Parenting Vivian | 05 Aug 2010 11:26 pm

How to Enjoy the Holiday Season With Your Teenager

Aaah, December! Cooler weather, fallen leaves, shorter days, and the holiday season! For some, the holiday season is filled with parties, family get togethers, celebrations, and traditions. The change in music, sights, and aromas remind us of this special time of year.

Yet, if your family is like mine, it quite easily can be the busiest time of the year. So many things to do, so many places to be – all in the span of a few short weeks! Are you concerned about keeping your holiday spirit alive in the midst of the chaos of the holiday season? Are you looking for ways to connect with your teenager, as this may be his last year at home or her first year as a teenager? Here are some tips on how to enjoy the holidays with your teenager:

1. Keep up the traditions

For some parents, this time of year is a huge hassle. The shopping, the decorating, the baking can leave you feeling frustrated and tired. For others, it is very meaningful and steeped in family traditions. And traditions are the gateway for happy childhood memories of the past. Traditions and memories evoke the senses and nostalgia in all of us.

Have you ever wondered if family traditions are important to your teenager? Are you starting to wonder if he even notices them? Well, the answers are yes and perhaps. Teenagers can seem self absorbed and not really noticing the world around them. But they are aware of their surroundings. Traditions are important because they build memories. And regardless of how silly they are, memories make for a richer life and give a sense of belonging. So, even if your teenager does not seem to notice them, keep up your traditions.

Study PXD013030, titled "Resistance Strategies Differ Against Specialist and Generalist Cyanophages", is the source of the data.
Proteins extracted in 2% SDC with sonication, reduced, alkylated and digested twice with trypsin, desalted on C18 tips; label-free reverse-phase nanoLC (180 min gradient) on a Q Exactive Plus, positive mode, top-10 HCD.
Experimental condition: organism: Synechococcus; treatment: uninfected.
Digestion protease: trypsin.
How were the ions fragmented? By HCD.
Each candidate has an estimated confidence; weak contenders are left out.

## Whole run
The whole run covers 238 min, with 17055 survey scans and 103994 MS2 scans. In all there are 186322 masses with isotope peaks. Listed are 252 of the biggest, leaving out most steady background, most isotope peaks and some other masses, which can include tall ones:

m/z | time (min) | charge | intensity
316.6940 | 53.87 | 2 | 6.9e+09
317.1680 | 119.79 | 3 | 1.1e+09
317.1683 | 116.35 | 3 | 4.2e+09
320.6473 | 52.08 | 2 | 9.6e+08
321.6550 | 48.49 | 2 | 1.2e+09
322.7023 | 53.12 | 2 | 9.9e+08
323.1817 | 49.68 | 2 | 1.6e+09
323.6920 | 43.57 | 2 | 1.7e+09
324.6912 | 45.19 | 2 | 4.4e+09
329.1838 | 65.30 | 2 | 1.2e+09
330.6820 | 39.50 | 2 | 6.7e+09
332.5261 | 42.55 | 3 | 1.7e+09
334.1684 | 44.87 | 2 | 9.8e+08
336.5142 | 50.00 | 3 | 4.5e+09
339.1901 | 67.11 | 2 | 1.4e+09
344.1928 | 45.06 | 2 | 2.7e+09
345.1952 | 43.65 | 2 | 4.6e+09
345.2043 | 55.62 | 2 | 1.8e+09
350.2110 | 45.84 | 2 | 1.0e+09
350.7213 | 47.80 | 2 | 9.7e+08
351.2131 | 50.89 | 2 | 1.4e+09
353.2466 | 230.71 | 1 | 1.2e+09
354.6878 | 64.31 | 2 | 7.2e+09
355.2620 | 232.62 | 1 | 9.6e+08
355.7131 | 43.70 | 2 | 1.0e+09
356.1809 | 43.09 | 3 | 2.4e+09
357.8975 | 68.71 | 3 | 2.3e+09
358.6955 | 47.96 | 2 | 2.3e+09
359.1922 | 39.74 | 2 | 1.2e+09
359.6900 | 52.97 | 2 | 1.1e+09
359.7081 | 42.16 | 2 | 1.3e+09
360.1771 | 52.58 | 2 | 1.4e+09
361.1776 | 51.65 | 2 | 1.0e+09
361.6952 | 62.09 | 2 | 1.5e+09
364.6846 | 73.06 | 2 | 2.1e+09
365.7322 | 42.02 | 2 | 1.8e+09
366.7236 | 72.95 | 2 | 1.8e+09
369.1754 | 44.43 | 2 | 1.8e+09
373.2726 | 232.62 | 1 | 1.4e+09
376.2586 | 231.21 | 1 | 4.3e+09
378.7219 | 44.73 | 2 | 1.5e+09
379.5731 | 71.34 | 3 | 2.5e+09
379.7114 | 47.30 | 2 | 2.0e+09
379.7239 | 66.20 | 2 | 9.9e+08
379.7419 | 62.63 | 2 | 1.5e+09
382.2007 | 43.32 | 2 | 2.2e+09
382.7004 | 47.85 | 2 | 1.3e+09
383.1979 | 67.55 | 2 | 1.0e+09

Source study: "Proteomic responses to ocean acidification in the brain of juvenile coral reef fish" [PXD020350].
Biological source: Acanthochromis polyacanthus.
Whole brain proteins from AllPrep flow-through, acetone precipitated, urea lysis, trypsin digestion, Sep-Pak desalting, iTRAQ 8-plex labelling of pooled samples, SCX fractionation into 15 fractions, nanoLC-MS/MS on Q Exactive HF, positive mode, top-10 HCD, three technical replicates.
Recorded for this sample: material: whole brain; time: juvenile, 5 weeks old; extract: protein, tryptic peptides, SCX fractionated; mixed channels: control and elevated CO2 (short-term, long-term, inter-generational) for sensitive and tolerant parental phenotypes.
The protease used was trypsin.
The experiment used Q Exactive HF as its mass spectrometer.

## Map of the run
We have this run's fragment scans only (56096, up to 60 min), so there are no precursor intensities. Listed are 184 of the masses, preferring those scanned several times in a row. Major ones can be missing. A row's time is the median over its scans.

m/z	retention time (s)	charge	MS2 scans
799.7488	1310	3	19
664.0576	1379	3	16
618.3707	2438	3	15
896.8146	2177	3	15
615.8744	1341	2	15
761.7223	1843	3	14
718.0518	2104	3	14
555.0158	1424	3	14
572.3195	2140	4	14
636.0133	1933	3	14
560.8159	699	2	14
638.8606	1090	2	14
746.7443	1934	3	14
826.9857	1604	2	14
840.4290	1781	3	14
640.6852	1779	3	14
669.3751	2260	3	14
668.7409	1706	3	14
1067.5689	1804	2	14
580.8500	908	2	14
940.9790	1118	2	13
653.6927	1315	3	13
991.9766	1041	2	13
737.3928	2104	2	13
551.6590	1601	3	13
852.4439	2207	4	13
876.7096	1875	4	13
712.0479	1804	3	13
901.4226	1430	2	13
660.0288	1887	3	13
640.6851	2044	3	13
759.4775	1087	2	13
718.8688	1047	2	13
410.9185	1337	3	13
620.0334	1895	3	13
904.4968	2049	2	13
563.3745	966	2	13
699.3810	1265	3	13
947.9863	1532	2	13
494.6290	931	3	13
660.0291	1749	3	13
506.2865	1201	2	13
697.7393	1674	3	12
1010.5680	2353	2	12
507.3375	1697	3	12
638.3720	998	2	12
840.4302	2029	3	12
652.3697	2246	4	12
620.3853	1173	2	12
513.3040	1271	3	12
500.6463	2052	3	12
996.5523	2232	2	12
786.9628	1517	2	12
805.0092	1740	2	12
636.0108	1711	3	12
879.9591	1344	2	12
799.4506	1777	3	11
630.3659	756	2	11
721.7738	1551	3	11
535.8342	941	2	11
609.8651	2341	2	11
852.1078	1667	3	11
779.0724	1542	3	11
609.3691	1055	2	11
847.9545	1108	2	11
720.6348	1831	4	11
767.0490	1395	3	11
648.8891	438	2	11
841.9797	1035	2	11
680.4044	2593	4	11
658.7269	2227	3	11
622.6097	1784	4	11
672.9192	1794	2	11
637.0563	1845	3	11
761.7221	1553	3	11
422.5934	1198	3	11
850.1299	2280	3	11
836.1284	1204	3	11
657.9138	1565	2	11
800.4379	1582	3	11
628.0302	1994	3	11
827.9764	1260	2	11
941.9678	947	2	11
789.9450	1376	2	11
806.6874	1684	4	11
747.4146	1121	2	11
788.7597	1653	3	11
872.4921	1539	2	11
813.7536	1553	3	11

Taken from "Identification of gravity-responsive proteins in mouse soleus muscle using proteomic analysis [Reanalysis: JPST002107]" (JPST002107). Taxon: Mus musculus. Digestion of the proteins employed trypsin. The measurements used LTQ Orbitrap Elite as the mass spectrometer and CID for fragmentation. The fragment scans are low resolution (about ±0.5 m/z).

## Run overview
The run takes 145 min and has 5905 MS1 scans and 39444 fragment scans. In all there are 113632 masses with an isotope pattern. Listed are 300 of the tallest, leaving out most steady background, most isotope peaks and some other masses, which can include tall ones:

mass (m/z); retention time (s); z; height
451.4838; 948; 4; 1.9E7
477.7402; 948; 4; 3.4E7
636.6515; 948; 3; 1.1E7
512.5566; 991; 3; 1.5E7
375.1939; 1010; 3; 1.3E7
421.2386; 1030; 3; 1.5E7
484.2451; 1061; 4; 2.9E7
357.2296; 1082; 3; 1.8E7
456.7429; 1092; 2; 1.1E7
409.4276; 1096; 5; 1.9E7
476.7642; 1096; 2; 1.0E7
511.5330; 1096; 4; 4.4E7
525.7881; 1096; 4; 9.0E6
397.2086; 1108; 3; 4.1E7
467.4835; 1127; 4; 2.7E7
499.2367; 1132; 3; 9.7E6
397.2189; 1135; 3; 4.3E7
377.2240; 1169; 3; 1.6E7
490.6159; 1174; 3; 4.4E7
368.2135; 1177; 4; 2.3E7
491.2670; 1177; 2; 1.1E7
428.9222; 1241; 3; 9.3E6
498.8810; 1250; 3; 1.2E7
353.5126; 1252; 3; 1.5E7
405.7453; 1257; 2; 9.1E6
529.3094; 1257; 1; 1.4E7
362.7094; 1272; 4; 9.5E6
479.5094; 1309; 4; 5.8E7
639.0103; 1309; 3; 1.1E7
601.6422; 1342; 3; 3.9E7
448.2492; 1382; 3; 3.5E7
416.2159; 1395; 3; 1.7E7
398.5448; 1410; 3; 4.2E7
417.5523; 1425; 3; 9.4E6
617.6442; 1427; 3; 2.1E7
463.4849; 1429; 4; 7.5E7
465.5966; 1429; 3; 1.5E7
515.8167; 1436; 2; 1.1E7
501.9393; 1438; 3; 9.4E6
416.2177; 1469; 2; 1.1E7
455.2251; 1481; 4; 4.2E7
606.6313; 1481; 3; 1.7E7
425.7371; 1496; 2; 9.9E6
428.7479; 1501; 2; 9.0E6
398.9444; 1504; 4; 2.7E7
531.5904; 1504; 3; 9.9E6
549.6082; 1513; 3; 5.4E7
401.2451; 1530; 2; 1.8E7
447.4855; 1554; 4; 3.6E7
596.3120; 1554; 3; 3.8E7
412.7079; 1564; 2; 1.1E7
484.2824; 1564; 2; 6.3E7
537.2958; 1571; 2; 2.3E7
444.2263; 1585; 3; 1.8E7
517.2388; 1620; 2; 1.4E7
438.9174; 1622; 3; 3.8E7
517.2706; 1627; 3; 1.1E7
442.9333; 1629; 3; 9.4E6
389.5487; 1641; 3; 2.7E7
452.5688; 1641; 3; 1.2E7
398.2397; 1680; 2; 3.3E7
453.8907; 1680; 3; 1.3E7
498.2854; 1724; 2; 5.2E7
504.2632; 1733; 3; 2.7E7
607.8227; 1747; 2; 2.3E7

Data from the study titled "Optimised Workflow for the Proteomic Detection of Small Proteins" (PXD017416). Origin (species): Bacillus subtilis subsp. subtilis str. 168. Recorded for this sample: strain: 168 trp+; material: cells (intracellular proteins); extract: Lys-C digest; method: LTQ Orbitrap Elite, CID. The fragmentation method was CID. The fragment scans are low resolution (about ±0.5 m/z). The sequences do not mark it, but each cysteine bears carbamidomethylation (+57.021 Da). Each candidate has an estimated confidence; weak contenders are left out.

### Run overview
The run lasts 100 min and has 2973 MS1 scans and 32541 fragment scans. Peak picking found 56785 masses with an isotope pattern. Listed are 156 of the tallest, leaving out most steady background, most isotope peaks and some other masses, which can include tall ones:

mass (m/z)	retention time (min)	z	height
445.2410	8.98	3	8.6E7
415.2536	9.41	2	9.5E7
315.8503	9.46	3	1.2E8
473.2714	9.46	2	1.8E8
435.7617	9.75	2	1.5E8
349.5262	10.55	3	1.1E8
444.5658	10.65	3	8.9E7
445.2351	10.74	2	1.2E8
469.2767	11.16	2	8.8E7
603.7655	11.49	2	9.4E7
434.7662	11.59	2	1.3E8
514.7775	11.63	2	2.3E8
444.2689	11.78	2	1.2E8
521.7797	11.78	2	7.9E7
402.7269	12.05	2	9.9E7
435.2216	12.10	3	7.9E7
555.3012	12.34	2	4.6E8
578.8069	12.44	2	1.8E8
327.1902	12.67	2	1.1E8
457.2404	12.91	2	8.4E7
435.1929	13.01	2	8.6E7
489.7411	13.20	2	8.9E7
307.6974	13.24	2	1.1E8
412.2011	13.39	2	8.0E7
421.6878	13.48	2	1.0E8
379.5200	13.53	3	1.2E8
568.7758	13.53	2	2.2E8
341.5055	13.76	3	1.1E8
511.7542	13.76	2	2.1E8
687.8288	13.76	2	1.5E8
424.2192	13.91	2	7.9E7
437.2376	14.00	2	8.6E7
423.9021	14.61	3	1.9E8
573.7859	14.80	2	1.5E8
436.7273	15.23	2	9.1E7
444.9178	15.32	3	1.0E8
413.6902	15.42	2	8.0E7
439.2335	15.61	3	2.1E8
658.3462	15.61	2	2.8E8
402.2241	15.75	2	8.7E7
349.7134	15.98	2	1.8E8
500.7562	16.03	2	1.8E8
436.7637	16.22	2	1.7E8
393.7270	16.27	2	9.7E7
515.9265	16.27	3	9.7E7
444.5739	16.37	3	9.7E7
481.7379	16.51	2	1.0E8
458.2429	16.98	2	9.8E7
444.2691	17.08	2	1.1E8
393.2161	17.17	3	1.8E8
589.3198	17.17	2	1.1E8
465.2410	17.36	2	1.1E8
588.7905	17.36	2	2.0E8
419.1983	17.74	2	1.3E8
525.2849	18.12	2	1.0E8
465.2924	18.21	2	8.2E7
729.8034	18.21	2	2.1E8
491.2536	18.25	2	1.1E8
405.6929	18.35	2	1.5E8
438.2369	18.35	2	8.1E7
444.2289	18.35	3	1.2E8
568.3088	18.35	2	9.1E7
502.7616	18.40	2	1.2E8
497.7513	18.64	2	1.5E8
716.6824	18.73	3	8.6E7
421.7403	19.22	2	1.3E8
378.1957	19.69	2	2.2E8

Ask your daughter what her favorite holiday memory is and find away to celebrate it. Does your son have a favorite holiday tradition? The only way to find out is to ask!

2. Make new traditions

A tradition is simply something we do repeatedly in the anticipation of a celebration. It can be as elaborate as a special dinner being prepared on a certain day. Or it can be as simple as drinking spiced cider while watching an old movie. As stated, traditions create memories, and memories invoke the senses. Perhaps you can still smell a certain baked good from past holidays. Or you can hear a special song that takes you back to a special time in your life. My guess is that these special memories were born out of a family tradition.

Don’t have a lot of family traditions? The great thing about traditions is they can start at anytime. They do not have to be great or huge, just repeated and meaningful. Start a new holiday tradition just for you and your teenager. Perhaps adopt one from another culture.

3. Don’t get lost in the holiday blur

The holiday season is synonymous with a lot of activity. Stores are open until late in the evening. Perhaps you have a lot of office of family parties to attend. You willingly rush to attend all of them for fear of not wanting to offend anyone. Likewise, your teenager may have her own party list to attend, gifts to purchase, and places to be. Yet, it is easy to lose sight of enjoying the holiday season as a family rather than individually. Make it a commitment to spend some time alone with your teenager. It could be as simple as having breakfast one morning or going to the malls on Black Friday.

4. Help your teenager realize it is not all about the money

Just as the holidays are busy, they can also be consumed by materialism and greed. This is a great time of year to give as a family to those that are less fortunate than you are. Find a service project to do together as a family. But rather than just do it once, consider volunteering throughout the year.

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